Sometimes, choosing which book to review among the many I read can be challenging, so to avoid frustrating myself and picking just one, I’m going to write my first in what I’m sure will be a series of posts titled Quick Reviews, where I give short summaries and a few thoughts on recent reads. This time, all the books reviewed are new arrivals in the department:
The Miseducation of Cameron Post by Emily M. Danforth
This is a well-written novel about a young girl growing up in Montana and struggling with the fact that she is attracted to women, something she knows will cause problems for her, particularly as her aunt, who became her guardian after her parents died in an accident, is a born-again Christian.
This novel has great character development and realistically portrays young people. Its slow pace early in the novel is a way for us to grow increasingly familiar with Cameron, how she thinks and what she believes. This is a good choice for people looking for a slow-paced, character-driven realistic drama. It’s more appropriate for older readers, but don’t let that dissuade you from picking it up. It’s received great reviews from lots of different sources, so it’s worth taking a look.
The Statistical Probability of Love at First Sight by Jennifer E Smith
Hadley is begrudgingly travelling to London for her father’s wedding to his second wife, a woman she has never met and has no interest in meeting, when she misses her plane. It is while waiting for the second flight that she meets Oliver, a charming young British man who is returning home after a year away at university. They are seated near each other on the plane and as they travel across the Atlantic, they fall in love.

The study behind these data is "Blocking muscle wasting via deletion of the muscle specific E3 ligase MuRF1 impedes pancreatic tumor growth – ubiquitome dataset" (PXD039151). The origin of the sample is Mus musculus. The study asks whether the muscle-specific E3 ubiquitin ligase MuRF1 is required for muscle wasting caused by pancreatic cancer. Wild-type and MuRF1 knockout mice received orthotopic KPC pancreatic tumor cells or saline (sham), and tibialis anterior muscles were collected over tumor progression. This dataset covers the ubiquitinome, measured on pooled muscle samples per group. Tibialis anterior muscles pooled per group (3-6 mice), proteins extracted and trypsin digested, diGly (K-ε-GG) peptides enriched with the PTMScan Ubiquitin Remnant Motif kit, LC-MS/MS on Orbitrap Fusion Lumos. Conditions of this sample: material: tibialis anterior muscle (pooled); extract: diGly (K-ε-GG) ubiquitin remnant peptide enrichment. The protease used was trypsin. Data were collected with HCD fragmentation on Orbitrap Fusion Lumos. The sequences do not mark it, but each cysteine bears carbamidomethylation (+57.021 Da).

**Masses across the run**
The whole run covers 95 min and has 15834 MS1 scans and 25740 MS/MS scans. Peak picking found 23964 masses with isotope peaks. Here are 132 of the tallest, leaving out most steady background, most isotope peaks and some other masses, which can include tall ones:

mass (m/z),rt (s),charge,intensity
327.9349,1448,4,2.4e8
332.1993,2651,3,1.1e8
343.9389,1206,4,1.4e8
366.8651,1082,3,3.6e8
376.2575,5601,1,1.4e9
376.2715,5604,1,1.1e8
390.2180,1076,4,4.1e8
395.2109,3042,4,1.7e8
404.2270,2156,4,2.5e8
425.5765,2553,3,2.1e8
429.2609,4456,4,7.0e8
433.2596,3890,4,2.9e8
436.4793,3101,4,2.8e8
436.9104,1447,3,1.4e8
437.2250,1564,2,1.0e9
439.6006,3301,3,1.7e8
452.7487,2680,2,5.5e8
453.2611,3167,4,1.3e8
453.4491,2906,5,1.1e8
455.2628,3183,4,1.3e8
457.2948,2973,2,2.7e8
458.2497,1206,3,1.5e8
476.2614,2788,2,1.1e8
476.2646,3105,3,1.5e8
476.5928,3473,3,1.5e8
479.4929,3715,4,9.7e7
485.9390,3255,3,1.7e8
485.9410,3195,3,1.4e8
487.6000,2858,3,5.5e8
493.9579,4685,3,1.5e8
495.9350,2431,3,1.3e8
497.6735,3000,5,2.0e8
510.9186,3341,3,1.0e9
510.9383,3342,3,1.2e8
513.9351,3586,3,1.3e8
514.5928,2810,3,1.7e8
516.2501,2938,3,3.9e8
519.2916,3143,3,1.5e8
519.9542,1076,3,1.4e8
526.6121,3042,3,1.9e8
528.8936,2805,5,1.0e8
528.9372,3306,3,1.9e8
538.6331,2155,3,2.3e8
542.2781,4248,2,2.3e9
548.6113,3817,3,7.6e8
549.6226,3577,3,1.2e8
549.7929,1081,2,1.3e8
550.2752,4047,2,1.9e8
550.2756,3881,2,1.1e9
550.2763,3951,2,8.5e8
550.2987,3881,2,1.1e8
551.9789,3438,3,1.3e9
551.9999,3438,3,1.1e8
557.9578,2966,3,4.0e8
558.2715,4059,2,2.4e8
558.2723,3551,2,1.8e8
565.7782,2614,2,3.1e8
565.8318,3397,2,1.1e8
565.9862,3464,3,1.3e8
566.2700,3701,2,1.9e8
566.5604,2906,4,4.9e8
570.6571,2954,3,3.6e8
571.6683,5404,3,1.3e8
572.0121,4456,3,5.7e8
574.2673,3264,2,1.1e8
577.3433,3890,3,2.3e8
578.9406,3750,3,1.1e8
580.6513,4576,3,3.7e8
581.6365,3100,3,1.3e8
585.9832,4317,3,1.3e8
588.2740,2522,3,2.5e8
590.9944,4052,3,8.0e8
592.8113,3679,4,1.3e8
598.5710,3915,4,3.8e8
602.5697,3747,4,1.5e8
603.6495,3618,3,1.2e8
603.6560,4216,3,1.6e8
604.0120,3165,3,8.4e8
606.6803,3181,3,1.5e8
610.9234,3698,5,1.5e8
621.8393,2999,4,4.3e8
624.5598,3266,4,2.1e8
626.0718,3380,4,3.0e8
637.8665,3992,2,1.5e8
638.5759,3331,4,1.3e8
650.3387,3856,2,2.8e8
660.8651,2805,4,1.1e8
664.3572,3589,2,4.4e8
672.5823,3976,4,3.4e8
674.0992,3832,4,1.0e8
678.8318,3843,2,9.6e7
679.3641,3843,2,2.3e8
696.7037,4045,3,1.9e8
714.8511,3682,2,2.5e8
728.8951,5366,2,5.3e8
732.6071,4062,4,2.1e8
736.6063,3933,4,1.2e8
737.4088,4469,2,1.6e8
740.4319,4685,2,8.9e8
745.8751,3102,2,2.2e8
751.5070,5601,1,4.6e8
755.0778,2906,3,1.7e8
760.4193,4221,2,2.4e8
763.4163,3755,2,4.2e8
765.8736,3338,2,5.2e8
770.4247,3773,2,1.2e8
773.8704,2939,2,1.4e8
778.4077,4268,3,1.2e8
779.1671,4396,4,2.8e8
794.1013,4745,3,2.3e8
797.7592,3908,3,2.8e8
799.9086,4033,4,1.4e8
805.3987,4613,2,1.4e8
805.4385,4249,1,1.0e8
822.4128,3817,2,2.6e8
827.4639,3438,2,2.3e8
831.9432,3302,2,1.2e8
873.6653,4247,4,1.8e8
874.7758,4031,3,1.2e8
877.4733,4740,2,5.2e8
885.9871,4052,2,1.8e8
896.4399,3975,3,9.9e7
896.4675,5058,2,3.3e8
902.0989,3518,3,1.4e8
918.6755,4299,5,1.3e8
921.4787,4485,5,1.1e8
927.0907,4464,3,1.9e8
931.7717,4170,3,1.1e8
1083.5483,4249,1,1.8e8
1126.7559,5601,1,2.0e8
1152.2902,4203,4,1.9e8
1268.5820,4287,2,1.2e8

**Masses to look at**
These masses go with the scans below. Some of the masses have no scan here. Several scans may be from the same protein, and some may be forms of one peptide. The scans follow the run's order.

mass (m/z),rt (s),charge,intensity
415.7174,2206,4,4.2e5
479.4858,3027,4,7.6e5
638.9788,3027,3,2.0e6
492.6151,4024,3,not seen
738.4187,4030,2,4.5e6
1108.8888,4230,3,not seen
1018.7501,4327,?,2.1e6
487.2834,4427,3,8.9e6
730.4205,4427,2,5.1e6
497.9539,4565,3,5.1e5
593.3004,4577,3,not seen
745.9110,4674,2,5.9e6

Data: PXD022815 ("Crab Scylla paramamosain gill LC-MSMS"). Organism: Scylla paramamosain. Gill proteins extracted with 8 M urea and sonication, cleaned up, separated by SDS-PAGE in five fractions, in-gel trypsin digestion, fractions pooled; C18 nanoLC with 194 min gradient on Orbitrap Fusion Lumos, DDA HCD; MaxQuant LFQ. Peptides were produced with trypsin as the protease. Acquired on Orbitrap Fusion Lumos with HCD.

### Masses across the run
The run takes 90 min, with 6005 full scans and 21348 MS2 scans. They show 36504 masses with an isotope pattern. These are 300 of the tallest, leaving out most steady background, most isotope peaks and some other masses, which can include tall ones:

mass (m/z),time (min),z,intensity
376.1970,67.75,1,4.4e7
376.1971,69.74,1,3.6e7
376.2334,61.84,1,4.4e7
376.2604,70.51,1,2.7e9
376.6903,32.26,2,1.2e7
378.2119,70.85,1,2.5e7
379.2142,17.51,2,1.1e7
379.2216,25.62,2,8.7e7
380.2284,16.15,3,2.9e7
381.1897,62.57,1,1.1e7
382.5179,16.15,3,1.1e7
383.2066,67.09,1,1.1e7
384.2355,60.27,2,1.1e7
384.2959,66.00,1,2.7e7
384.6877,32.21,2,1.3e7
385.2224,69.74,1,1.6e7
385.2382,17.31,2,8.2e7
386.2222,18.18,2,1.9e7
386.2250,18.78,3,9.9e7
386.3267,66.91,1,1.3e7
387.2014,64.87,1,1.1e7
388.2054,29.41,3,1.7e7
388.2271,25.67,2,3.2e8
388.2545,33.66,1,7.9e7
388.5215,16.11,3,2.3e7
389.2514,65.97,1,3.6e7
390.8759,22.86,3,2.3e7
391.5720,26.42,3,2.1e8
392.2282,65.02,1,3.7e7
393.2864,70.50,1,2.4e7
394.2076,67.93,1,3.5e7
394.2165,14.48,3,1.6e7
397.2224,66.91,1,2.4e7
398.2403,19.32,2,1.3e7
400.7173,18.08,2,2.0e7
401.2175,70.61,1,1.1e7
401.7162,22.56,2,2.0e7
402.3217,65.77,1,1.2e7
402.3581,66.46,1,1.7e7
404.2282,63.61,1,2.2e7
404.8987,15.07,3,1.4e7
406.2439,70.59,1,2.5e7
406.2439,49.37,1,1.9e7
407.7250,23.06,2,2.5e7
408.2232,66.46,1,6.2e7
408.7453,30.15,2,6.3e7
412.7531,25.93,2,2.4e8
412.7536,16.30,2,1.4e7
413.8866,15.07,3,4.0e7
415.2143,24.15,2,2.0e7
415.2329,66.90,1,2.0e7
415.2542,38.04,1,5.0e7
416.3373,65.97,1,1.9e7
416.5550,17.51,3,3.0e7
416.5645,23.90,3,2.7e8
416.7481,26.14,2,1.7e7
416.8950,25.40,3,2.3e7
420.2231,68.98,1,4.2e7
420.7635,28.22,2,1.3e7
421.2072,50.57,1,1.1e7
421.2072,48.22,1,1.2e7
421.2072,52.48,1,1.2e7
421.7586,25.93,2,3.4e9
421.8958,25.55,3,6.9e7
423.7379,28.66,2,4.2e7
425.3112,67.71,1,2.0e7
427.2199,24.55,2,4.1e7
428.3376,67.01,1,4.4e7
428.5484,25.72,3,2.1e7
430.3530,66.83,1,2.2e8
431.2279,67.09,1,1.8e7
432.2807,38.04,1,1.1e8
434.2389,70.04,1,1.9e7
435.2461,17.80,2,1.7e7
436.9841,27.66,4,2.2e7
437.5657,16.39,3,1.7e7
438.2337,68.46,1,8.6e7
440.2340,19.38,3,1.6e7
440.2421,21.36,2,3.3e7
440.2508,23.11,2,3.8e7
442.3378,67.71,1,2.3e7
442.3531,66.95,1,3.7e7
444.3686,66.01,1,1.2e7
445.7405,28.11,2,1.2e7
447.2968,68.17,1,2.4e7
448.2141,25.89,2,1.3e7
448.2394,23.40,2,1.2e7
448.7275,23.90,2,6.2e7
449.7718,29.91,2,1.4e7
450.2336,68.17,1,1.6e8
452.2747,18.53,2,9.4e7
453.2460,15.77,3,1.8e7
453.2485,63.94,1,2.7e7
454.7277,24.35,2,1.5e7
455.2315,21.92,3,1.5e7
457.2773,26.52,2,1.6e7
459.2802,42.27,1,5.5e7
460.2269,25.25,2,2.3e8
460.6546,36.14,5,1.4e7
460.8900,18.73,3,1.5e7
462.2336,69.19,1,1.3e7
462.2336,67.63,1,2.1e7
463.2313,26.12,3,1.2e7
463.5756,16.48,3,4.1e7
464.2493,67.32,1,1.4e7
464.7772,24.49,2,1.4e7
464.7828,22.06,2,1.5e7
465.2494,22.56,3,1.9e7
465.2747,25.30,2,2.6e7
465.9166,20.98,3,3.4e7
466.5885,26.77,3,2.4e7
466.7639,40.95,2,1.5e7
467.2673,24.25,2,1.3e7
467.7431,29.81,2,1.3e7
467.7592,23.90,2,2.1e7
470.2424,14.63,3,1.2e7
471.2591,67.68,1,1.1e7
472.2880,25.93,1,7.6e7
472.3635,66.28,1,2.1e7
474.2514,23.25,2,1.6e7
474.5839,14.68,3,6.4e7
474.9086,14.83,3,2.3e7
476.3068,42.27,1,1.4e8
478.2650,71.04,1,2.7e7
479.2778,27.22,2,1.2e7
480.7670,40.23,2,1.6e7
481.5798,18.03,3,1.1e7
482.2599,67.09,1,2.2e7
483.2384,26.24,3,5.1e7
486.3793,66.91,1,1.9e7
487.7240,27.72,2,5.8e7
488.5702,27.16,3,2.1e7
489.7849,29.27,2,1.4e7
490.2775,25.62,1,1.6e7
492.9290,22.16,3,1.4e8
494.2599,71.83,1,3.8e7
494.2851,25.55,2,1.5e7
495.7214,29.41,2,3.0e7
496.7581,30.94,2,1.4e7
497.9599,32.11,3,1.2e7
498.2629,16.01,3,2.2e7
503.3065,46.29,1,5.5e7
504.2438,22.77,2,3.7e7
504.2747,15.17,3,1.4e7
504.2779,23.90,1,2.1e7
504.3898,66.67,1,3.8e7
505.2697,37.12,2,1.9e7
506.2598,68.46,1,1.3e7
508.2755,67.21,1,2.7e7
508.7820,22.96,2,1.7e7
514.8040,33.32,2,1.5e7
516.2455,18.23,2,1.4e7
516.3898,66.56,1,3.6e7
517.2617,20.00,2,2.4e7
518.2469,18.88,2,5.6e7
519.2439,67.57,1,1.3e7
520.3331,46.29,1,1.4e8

I was pleased to see that this novel had some emotional depth and complexity beyond romantic love. Hadley is angry at her father, resentful of his new life, and unsure she wants to have anything to do with him. Oliver has a tense relationship with his father, who has never been happy with Oliver’s choices. In the end, however, this book is about the spark that surprises them both. Fans of romance will find this book gripping, but I thought the best parts of the book were about Hadley’s relationships with her parents.
My Family for the War by Anne C. Voorhoeve
As World War II looms, Ziska Mangold, who has Jewish ancestors but who has been raised as a Protestant, is transported out of Germany and sent to live in England. There, she is taken in by a Jewish family, who introduce her to the religion of her ancestors and help her find comfort during the war.
This book, originally published in 2007 in Germany, is heartbreaking at times, but Ziska is a rich, vibrant character who is angry at her mother for sending her away, but whole-heartedly loves her new English family. While some of the secondary characters seem like shadows of people, Ziska comes to life and pulls the reader along through her journey. A worthy read, although one that will require tissues.
Happy reading, and feel free to share your thoughts on these titles in the comments!